MAGAZINES aimed at the 20-something crowd are coming of age.
Unlike the baby boomers of the '60s who claimed one major magazine - Rolling Stone - as their own, today's young generation samples a platter of smaller, more eclectic offerings.
On magazine racks today, between 30 and 35 publications are tailored to teenagers and 20-somethings, observes Samir Husni, an expert on magazines at the University of Mississippi.
The youth category began to open up in 1985 with the arrival of Spin, an alternative music magazine, Mr. Husni says.
``Spin successfully filled a void that Rolling Stone no longer filled,'' he says. ``It also helped the industry refocus on the younger generation and showed advertisers that there was a market.''
This newest throng of magazine consumers is aged 18 to 29, 46 million strong (two-thirds the size of the baby-boom generation), and more ethnically diverse than the United States population as a whole, according to a Roper report. Husni describes this crowd as ``in great need to unscramble the complications of the '90s.''
The most successful magazines ``talk their language and are bolder in content,'' he says. ``They aim to set the record straight, guiding and advising them about jobs, relationships, and music.''
What's on the racks?
In the music section, mingling with the top-selling Spin and Rolling Stone, one finds a scattering of magazines devoted to rap, hip hop, heavy metal, blues, jazz, folk, and ``renegade'' rock.
In the fashion-celebrity section, bigwigs Interview and Details share space with handfuls of smaller, grittier magazines. Among them: Skin and Ink (a magazine about tattoos), Graphic Violence (graffiti), Mondo (science-fiction, and computers), and Psychedelic Illuminations (drugs).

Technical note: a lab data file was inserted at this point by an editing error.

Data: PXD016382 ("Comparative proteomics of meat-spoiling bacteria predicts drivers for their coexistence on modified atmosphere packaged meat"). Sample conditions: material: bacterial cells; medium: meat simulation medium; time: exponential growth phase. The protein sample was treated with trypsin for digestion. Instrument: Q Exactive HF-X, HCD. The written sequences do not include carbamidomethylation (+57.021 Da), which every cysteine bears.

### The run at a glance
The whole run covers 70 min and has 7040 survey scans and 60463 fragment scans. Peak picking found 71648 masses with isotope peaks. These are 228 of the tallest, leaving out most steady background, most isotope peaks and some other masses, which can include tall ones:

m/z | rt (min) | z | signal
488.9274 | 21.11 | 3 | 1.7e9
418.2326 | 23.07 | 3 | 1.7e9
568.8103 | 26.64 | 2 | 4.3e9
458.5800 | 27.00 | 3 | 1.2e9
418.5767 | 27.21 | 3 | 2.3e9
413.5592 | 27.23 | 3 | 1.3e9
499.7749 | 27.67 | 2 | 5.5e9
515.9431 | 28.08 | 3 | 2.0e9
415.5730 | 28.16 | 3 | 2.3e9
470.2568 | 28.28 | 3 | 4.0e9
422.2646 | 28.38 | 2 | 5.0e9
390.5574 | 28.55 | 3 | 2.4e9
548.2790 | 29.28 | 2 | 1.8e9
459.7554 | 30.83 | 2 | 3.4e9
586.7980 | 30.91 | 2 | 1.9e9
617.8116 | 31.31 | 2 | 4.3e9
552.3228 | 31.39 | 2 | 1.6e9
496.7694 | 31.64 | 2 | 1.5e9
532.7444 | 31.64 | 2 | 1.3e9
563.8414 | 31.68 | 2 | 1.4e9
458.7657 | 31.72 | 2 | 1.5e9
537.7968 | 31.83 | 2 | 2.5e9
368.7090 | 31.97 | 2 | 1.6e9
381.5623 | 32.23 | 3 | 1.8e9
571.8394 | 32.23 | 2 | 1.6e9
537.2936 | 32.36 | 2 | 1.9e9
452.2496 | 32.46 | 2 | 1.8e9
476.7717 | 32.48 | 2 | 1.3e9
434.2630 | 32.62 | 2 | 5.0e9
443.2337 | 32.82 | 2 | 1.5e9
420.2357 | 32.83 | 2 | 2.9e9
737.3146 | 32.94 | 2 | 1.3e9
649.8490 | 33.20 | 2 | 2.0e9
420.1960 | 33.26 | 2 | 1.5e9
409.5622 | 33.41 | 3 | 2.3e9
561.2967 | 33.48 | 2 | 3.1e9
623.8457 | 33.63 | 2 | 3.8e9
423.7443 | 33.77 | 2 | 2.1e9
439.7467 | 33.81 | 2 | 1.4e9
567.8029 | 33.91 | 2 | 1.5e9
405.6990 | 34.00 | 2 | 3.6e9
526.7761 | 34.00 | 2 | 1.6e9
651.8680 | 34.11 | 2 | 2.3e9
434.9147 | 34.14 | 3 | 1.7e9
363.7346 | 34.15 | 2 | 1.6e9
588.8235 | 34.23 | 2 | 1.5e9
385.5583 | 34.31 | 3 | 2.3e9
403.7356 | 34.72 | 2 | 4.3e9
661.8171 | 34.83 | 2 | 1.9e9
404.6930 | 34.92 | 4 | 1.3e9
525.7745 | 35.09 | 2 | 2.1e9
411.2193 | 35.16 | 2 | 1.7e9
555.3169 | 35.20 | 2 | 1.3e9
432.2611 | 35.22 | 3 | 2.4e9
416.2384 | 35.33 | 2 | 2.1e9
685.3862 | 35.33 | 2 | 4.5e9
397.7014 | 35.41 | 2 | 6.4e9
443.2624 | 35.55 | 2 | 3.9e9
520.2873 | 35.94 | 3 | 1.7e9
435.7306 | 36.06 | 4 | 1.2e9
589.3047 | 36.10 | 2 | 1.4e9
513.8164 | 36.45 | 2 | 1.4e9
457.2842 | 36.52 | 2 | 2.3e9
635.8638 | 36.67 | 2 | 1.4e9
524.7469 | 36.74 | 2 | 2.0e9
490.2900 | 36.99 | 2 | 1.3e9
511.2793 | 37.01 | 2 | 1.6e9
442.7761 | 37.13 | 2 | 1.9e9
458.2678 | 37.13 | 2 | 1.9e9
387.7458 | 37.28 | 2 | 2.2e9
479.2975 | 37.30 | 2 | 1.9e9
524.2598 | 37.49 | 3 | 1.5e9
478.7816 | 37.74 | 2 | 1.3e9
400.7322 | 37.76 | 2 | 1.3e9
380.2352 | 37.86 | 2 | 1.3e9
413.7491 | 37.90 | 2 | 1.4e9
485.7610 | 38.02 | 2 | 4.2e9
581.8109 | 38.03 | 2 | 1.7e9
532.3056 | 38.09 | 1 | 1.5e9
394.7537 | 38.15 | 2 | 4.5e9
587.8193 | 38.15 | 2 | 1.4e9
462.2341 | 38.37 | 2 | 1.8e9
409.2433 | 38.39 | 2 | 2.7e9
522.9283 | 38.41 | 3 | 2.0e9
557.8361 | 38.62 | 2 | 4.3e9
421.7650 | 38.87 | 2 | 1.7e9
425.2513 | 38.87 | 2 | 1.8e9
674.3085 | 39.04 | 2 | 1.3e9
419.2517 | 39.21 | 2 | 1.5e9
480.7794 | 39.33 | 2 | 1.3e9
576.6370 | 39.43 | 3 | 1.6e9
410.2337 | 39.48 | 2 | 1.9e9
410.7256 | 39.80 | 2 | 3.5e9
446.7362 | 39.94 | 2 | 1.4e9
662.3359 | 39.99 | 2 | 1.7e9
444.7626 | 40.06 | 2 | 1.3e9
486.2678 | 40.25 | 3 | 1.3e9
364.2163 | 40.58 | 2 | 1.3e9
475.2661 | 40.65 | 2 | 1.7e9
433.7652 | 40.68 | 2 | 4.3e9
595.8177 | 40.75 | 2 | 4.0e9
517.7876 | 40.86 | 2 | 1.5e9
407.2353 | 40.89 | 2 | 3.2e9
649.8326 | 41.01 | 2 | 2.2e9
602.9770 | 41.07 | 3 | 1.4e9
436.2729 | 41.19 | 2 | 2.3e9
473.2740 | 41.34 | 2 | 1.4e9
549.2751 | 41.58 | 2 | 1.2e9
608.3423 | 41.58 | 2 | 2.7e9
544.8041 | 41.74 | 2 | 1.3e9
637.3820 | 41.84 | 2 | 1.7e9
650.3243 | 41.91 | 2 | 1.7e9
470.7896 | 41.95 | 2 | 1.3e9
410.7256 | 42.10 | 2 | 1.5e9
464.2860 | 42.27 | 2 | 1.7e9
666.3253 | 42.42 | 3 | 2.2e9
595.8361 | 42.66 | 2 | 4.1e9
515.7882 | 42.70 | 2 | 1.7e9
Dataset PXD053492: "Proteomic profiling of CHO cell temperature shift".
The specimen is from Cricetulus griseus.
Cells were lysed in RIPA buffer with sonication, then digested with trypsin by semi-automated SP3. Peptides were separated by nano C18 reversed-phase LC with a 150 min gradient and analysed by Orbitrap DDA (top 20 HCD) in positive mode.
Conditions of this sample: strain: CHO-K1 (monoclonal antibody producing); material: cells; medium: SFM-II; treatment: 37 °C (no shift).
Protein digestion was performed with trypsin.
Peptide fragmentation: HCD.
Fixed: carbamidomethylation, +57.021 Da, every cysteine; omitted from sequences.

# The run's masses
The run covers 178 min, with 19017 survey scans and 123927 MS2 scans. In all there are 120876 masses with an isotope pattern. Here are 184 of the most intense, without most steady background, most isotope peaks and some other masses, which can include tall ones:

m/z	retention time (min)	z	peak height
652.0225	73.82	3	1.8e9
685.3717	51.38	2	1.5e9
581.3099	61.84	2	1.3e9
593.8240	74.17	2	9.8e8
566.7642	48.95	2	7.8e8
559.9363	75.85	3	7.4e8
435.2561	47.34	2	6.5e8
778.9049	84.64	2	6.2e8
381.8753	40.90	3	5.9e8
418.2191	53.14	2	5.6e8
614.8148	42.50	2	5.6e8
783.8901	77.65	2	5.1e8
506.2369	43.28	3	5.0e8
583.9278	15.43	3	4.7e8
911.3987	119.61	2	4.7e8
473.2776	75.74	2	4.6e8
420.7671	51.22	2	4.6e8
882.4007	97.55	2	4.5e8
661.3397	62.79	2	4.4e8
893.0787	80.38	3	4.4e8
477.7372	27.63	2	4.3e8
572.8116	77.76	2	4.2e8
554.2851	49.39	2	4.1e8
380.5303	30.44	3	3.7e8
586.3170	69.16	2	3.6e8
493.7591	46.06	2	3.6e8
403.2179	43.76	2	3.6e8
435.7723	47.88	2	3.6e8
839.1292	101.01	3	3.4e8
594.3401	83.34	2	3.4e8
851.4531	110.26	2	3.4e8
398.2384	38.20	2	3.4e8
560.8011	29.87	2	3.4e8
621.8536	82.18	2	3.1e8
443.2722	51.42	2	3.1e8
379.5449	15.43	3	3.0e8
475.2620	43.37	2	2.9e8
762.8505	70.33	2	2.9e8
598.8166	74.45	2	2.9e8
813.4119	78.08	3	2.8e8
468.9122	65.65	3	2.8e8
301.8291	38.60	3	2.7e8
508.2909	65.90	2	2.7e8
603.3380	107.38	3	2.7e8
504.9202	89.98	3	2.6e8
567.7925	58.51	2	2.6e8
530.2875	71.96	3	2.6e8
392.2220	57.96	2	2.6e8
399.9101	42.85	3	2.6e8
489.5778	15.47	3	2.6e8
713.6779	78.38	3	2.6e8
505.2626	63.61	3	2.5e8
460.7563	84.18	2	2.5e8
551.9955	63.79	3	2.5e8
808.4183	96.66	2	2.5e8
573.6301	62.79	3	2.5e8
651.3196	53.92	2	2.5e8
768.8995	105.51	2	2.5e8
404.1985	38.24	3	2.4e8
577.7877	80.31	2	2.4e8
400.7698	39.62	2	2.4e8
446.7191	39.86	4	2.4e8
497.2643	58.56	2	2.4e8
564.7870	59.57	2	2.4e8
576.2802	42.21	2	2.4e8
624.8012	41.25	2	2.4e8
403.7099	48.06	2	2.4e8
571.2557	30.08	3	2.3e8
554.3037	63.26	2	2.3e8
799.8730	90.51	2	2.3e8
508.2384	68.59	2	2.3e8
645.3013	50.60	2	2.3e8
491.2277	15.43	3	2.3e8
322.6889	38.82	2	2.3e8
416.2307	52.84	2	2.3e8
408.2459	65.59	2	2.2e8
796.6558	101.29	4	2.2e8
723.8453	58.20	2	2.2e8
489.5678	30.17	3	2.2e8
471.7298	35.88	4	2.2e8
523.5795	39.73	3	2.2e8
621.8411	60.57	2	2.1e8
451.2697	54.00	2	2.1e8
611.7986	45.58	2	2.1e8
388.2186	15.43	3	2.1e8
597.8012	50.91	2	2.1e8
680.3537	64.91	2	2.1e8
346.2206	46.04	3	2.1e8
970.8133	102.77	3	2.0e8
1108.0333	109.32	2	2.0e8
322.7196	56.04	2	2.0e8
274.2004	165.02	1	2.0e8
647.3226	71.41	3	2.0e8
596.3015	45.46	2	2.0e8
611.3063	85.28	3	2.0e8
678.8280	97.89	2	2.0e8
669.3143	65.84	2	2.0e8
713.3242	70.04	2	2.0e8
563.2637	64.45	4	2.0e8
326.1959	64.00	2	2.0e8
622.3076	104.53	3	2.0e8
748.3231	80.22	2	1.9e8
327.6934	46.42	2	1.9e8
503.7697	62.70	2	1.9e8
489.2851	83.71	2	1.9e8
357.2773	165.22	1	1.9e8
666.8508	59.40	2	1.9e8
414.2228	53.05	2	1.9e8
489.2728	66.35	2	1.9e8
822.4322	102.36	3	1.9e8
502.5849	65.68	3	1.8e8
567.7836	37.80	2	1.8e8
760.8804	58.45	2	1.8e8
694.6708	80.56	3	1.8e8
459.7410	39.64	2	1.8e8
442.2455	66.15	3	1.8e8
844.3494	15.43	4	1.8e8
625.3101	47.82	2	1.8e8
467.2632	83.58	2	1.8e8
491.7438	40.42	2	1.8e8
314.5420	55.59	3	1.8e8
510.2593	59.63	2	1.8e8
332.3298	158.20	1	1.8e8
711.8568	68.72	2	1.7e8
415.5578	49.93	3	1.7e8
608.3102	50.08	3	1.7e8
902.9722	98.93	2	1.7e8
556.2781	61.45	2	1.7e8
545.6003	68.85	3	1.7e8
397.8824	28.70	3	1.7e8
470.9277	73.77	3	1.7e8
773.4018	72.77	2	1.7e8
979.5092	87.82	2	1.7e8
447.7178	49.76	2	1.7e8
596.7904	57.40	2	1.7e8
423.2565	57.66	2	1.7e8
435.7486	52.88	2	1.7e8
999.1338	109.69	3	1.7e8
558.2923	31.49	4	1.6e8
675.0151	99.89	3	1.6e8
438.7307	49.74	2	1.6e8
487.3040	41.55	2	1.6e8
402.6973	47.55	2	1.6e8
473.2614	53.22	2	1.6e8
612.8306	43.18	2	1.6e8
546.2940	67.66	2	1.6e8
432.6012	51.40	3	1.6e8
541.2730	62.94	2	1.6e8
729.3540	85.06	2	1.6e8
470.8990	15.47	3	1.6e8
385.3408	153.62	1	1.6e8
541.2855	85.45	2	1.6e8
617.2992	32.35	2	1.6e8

Off the racks, in the underground, live the tiniest, rawest, and (sometimes) most offensive periodicals: thousands of newsletterlike ``fanzines,'' on the rise since the mid-1980s. (A scant sampling: New Wave Wrestling, Soul Twinkie, The Prairie Rambler, Asian Trash Cinema.) Available by mail-order only, their addresses are compiled in Factsheet Five, which sits on mainstream magazine racks.
Michael Powers, a 20-something magazine employee at Tower Records in Boston, says the fanzine subcultures feed story ideas to mainstream magazines. ``But by the time a magazine gets to advertising,'' he says, ``they're not capturing anything fresh.'' Which periodicals does he fancy? Those that are ``raw'' and have ``an earnest voice,'' he says.
Brian Stonewell, director of Media Studies at Pomona College in Claremont, Calif., puts a sociological spin on the growth of these magazines:
``This generation is definitely drawn to a [dance] club mentality,'' he says. ``In the absence of a common culture, young people are looking to identify themselves with smaller groups.''
Three of the more successful 20-something magazines are reviewed on this page. Each escapes the tendencies of this new genre to wallow in adolescent angst and nihilism. Those reviewed display a mindful dose of awareness and concern for the world.